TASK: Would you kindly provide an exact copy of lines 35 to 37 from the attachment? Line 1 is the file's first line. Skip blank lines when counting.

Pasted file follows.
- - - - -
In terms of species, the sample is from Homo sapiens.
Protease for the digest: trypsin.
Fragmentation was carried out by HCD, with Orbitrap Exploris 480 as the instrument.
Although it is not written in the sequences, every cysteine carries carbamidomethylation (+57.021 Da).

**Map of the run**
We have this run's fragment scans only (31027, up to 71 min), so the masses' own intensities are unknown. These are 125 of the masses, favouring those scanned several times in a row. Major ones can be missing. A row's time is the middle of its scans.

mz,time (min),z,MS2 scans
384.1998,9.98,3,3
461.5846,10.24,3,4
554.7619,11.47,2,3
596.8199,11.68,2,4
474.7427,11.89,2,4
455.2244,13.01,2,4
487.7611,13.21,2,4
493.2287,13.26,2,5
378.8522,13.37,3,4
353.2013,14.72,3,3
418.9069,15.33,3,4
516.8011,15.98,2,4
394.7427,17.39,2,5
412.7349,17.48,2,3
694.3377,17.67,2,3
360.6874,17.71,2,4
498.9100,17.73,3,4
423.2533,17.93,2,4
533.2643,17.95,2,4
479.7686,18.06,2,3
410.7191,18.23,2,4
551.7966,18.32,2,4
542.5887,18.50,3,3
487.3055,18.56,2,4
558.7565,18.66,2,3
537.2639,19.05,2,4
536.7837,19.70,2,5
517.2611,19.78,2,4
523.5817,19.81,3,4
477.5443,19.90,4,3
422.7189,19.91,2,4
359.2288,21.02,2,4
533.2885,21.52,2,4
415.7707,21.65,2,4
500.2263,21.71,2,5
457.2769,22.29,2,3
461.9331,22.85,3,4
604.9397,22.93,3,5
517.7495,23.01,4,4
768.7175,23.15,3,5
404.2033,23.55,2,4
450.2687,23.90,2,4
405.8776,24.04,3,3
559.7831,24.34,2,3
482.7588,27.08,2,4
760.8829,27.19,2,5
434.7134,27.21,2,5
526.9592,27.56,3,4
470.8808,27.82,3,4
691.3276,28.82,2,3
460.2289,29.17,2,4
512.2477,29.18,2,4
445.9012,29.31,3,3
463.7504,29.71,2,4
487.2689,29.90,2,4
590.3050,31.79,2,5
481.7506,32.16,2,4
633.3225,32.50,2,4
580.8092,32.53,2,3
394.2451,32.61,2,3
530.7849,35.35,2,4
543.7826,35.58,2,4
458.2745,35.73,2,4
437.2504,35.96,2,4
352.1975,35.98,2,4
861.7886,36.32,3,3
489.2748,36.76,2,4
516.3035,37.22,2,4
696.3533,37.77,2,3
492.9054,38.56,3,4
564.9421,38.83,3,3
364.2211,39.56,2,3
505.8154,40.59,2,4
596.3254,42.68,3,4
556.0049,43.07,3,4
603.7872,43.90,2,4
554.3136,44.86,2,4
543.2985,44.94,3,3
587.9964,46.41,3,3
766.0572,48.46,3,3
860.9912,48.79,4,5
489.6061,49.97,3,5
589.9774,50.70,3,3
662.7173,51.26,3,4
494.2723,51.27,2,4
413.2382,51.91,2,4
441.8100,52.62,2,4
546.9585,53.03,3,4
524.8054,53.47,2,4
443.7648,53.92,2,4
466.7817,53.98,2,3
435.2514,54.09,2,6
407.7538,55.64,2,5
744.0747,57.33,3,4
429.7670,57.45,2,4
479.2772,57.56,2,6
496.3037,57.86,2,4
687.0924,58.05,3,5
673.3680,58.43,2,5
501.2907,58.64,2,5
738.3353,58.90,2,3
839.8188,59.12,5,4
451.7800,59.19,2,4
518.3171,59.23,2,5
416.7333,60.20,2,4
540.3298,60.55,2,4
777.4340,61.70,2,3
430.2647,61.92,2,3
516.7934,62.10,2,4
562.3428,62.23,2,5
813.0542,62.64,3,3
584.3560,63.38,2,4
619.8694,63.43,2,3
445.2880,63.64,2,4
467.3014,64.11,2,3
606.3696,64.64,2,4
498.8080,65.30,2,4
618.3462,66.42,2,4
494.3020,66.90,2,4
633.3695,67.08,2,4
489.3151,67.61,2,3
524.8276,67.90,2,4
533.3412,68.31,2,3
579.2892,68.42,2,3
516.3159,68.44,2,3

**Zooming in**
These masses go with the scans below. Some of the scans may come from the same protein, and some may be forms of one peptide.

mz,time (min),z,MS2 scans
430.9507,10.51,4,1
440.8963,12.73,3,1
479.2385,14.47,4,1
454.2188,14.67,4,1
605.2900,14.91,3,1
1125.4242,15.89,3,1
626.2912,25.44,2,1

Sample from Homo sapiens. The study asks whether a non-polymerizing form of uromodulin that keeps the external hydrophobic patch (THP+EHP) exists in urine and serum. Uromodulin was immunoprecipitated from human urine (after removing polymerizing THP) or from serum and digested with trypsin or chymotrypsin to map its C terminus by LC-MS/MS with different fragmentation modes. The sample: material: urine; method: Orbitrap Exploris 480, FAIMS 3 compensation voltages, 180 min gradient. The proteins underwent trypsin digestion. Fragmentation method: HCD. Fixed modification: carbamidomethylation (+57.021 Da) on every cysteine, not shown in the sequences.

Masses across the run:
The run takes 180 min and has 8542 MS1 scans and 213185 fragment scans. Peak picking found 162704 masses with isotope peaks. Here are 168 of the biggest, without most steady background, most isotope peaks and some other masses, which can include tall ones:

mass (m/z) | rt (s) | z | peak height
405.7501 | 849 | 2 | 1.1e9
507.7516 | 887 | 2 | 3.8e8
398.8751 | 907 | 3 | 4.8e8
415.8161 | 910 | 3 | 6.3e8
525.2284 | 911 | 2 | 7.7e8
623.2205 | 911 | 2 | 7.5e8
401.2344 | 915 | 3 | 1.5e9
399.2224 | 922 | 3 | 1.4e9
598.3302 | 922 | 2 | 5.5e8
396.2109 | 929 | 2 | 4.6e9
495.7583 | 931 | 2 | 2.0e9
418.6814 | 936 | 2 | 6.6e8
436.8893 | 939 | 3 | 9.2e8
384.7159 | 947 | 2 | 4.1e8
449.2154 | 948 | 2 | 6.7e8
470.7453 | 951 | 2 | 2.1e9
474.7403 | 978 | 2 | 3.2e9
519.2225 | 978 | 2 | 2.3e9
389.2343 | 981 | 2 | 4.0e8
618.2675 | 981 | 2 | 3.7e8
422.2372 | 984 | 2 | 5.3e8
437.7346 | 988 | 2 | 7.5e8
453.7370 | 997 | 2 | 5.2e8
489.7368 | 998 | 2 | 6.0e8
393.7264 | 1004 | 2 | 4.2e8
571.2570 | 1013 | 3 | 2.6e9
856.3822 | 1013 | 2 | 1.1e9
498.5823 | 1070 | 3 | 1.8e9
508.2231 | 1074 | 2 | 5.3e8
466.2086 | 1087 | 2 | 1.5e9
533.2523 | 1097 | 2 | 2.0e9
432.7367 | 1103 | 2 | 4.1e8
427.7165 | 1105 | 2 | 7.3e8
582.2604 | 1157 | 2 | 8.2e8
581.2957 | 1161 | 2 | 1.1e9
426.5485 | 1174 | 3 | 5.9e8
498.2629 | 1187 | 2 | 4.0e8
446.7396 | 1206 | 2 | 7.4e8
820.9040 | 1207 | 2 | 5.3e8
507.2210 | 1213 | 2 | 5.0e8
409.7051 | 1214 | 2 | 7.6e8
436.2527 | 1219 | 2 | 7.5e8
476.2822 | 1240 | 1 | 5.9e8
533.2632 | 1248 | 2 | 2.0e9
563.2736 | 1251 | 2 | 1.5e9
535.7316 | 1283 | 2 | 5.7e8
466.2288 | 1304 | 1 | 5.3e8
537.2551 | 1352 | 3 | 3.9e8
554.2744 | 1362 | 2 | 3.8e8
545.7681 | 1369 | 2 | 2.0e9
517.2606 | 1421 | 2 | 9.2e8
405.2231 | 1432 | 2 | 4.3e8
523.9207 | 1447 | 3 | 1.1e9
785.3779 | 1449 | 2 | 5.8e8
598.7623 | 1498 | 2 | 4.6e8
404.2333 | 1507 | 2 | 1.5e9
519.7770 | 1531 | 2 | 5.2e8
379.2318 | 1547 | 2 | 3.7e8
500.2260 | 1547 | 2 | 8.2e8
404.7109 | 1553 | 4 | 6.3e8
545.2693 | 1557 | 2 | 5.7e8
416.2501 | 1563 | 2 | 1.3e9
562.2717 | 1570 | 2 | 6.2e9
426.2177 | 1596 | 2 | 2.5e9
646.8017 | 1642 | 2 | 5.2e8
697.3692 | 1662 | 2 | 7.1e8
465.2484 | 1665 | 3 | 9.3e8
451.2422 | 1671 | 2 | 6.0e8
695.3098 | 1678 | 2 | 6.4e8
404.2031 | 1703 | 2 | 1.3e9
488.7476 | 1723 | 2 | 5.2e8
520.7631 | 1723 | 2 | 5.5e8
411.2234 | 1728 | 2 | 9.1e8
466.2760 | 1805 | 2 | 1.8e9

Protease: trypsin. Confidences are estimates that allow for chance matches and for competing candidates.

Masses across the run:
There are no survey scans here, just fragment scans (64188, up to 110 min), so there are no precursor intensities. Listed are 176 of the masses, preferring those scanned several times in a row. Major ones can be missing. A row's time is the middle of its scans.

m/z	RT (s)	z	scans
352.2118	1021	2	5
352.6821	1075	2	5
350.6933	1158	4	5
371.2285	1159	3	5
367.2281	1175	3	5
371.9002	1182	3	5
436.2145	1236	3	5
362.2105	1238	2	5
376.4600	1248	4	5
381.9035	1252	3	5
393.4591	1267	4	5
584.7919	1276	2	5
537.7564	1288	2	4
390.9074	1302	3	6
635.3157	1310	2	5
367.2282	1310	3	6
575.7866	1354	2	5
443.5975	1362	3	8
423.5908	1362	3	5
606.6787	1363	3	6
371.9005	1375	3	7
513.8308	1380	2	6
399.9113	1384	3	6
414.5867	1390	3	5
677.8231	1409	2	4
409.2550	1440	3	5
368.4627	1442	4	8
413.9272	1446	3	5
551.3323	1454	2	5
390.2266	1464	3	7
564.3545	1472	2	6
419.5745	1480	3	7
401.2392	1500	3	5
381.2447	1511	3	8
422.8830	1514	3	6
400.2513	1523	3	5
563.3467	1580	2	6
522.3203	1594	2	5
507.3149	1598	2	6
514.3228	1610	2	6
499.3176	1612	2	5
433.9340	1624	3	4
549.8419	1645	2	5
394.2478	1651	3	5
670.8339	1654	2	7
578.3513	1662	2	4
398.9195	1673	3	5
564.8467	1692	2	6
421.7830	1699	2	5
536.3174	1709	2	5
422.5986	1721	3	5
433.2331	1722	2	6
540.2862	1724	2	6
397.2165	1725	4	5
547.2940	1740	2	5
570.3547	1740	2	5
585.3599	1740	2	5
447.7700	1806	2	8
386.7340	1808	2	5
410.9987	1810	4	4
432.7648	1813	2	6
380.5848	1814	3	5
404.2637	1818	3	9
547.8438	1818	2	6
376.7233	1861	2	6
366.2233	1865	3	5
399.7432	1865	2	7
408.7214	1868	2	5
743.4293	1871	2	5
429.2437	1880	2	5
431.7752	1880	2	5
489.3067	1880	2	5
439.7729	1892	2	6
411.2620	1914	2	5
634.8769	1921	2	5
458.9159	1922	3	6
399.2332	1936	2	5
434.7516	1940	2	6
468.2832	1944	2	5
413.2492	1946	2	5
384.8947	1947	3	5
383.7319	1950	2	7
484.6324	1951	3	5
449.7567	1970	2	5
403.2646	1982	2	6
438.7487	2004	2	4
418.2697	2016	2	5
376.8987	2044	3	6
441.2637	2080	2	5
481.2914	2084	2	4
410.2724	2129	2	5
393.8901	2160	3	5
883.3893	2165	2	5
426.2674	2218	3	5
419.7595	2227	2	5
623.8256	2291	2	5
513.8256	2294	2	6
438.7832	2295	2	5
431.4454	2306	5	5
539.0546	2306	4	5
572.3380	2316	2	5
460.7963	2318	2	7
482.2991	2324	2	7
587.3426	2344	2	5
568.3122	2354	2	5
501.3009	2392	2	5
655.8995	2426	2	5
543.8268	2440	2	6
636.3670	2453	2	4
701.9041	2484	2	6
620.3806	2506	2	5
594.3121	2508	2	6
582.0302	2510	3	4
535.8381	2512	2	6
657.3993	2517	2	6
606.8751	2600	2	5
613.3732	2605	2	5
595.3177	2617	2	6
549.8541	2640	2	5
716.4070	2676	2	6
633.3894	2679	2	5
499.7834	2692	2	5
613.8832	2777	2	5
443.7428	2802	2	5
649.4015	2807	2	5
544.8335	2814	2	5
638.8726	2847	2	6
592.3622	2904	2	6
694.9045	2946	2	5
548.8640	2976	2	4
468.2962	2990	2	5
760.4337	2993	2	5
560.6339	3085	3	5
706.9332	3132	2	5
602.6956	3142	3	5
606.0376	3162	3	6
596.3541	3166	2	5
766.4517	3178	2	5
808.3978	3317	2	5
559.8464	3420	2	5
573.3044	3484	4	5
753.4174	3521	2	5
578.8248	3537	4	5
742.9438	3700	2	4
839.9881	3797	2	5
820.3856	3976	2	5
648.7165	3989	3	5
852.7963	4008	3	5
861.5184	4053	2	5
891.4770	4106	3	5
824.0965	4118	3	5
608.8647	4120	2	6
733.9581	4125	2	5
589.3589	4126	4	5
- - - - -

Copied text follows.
517.2611,19.78,2,4
523.5817,19.81,3,4
477.5443,19.90,4,3